However, I never intended to keep the Kickstarter money, all of it would have gone into necessary hardware/software for testing and to two musicians who had become part of the project at the time. Any additional funding would have gone to hiring other talented contacts for improving areas of the game that I’m lacking in. Most indie hopefuls seem to think Kickstarter can be their salary provider, which is a shame.

    I did learn a lot though (and clearly, writing about my campaign weeks after it ending means the game made an impression on some people). And thanks for trying out my demo (use the mouse scroll-wheel like the directions suggest, it helps a lot)!

    I wish you luck in your future projects!

    • davidgaames says:

      Aww, you don’t have to defend your moral judgement, kitten; I never even implied that you were keeping any money for yourself. But you can’t now say that it was going to “necessary hardware/software” when explicitly state that $1,500 of your budget was “not necessary”, and another $1,500 was for “miscellaneous” and “unforeseen” things on your project page.
      While I do appreciate developers not trying to get a salary from their backers, if you thought that was the point of this post, you weren’t really paying attention.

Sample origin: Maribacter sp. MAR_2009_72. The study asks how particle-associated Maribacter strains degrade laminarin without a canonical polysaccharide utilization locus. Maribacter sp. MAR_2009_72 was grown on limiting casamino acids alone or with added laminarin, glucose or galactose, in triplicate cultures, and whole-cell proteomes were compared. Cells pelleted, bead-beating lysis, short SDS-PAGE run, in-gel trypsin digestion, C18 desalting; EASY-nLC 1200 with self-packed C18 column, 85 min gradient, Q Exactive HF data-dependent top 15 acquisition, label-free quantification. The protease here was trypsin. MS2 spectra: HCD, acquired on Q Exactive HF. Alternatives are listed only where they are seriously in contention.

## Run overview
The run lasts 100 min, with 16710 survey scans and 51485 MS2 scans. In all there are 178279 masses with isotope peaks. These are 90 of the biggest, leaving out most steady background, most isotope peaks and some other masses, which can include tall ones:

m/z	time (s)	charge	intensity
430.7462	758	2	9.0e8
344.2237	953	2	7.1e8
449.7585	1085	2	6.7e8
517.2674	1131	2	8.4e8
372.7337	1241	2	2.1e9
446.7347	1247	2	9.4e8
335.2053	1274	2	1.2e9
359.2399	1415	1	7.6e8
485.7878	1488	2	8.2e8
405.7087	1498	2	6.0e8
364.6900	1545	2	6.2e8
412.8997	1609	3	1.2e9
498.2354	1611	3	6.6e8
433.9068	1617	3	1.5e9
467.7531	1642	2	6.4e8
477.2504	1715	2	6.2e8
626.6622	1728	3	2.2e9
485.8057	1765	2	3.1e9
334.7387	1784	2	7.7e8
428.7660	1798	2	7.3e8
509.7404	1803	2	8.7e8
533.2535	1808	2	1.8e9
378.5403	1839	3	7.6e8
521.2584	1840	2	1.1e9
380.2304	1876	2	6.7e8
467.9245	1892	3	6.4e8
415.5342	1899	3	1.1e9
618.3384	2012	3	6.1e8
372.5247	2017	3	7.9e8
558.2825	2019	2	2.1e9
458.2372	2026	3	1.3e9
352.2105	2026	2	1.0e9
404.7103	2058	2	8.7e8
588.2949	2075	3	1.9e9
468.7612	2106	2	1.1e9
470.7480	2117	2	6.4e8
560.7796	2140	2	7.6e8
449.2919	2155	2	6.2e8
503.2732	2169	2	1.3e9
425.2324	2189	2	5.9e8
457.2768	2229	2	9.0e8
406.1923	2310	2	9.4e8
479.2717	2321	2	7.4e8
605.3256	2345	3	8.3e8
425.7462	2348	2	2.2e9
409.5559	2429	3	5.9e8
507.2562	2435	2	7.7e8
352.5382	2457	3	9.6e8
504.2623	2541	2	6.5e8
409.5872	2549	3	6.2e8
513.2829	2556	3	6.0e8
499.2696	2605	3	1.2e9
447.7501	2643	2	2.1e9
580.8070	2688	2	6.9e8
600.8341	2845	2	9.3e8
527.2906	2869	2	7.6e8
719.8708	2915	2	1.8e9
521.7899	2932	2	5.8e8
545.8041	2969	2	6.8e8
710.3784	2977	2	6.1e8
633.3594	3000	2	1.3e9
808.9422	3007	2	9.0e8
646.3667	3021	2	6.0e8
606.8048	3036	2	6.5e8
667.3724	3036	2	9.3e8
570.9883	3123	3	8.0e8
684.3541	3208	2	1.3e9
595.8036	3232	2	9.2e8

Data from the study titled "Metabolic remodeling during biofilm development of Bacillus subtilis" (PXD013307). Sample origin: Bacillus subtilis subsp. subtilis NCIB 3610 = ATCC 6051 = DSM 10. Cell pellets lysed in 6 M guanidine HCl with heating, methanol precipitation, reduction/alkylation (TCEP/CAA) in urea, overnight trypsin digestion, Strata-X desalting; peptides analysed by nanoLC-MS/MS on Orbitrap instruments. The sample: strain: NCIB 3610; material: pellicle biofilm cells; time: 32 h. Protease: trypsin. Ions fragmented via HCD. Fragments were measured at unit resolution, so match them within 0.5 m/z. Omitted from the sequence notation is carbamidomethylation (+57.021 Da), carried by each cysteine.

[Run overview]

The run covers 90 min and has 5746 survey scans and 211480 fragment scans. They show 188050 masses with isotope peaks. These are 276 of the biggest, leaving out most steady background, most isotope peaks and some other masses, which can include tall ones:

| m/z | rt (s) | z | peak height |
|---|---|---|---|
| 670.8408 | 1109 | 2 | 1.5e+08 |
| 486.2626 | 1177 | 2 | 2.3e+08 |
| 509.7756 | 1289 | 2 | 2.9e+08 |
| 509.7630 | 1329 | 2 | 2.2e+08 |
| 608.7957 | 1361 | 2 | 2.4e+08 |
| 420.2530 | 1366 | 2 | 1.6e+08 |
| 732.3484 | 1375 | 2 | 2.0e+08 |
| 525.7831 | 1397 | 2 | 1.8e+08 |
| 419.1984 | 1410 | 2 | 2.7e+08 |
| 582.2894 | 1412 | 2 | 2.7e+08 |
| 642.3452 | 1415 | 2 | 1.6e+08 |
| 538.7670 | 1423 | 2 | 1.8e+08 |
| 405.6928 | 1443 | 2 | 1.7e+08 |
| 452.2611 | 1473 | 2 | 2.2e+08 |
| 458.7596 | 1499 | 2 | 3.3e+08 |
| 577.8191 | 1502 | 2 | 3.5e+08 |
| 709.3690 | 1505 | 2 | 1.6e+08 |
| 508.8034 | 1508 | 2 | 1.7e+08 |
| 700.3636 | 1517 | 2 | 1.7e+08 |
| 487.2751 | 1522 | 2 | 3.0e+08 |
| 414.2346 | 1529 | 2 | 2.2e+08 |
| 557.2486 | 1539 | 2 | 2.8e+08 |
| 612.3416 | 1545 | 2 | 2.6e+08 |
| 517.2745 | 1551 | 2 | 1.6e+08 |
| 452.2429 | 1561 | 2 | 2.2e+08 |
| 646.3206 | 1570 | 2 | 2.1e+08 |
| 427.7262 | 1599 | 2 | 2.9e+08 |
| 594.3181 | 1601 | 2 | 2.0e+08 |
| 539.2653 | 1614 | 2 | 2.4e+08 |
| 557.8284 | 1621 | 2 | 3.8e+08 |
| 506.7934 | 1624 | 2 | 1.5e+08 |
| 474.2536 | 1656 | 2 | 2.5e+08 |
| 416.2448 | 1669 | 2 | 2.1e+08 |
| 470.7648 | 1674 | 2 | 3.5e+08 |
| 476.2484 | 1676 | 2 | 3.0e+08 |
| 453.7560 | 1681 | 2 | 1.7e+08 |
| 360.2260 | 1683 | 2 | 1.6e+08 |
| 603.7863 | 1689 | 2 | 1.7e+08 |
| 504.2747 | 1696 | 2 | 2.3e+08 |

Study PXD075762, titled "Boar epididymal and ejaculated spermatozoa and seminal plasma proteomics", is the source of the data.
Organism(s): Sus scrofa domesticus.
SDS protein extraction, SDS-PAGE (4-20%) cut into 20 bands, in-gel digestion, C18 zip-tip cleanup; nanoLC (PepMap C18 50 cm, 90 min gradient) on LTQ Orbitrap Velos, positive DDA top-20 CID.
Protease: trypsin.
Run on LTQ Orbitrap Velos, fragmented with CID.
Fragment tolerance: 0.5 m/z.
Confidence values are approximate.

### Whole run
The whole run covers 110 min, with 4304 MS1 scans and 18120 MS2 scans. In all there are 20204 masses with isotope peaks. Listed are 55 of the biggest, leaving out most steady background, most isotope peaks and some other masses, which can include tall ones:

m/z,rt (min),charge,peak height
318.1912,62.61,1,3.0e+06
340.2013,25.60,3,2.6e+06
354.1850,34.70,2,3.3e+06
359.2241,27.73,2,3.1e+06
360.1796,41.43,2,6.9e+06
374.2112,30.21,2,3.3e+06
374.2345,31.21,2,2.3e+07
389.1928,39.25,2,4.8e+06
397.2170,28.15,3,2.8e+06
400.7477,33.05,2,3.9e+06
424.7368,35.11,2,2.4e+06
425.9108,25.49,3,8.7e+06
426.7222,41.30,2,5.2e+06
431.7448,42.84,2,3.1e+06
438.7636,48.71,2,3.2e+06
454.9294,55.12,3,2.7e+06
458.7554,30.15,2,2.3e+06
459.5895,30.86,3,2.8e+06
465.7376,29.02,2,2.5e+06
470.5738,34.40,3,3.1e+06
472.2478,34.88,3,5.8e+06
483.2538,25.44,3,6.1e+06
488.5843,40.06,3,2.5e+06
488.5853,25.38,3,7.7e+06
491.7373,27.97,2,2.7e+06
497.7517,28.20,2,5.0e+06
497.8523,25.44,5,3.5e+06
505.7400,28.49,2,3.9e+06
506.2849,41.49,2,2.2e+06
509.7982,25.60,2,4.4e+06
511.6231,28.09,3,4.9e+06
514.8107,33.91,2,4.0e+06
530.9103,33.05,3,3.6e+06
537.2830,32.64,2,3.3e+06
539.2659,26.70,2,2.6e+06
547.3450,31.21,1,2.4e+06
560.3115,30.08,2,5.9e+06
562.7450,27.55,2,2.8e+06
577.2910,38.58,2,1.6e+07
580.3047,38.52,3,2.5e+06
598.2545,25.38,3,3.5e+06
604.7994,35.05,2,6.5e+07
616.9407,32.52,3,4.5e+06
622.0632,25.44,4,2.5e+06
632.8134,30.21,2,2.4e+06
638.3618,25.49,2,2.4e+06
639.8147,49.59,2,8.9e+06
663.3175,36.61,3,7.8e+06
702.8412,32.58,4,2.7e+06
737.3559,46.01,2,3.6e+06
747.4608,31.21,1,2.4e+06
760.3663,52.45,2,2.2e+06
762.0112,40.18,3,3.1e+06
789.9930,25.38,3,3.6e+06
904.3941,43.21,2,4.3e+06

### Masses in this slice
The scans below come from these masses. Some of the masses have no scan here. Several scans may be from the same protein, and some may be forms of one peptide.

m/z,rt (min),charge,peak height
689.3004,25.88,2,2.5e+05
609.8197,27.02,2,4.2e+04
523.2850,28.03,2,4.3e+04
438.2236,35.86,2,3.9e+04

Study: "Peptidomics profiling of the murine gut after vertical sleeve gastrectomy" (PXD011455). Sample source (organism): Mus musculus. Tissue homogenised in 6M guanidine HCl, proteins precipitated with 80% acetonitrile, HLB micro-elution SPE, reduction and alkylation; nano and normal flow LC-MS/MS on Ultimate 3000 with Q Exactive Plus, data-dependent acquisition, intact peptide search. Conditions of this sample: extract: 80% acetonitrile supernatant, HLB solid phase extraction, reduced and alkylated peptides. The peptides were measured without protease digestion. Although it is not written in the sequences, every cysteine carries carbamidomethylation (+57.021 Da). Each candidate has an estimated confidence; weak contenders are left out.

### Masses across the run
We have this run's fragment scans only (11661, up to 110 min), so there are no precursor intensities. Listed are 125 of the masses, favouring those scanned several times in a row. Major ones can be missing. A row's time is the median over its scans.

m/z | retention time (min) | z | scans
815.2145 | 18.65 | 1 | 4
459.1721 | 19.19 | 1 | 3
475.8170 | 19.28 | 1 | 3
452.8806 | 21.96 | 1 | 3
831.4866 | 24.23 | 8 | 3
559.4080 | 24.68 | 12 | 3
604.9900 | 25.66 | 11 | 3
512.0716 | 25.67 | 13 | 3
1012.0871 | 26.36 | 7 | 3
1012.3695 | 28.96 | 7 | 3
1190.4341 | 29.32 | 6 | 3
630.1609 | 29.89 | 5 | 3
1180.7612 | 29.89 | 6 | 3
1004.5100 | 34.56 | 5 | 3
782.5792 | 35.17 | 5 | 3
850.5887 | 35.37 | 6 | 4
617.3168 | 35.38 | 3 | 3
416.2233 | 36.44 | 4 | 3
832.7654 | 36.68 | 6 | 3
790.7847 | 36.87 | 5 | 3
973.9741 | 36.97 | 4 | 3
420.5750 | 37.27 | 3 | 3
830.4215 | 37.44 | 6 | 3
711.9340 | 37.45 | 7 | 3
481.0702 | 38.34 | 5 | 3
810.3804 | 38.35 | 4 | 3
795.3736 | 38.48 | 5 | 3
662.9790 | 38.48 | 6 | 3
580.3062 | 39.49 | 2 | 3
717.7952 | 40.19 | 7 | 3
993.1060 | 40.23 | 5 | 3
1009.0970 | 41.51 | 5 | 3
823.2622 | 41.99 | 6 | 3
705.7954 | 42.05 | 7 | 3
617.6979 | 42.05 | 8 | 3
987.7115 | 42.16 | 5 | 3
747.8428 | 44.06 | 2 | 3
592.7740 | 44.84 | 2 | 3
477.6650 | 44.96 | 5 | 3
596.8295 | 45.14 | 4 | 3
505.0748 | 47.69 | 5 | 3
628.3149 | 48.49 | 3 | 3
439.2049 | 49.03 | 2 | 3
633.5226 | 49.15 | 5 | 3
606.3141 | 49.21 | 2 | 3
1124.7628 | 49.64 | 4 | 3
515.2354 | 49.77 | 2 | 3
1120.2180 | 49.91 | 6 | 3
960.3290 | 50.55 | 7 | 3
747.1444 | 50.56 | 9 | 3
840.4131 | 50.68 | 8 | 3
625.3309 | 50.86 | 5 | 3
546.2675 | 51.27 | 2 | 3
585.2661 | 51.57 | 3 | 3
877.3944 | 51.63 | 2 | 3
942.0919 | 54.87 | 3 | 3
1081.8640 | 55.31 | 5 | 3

2. Witch Killer says:

    Andrew just got handled up!

    “How much funding is required, exactly, for you to change your export settings in Unity?”
    I love it when you point it out like that. “hey bra, you’re dick is out and you’re full of shit.”

    WTF kinda game was this conceived to be? A puzzle platformer? Or steam-punk-fantasy-arena-based/sandbox-linear-immersive-moba-first person-progressively generated-2d-3d-traditional but really new kinda thing?

  3. Rob says:

    Edging toward one month since the last post, numbnuts.

  4. […] davidgaames: many have criticized my work, but this one’s the first to bother writing a blog post about how bad it is. Some of it is a poor attempt at trying to be funny, but most of it is true and fair, and he clearly went to the trouble of researching the game and trying the demo before writing. You aren’t famous until you’re panned! […]

  5. […] probably possible to create decent music with it, in the same way that it’s possible to create a full 3D perspective in a 2D game using over 1,000 images. But you’re not doing it to make your product better; you’re doing it to try and be a […]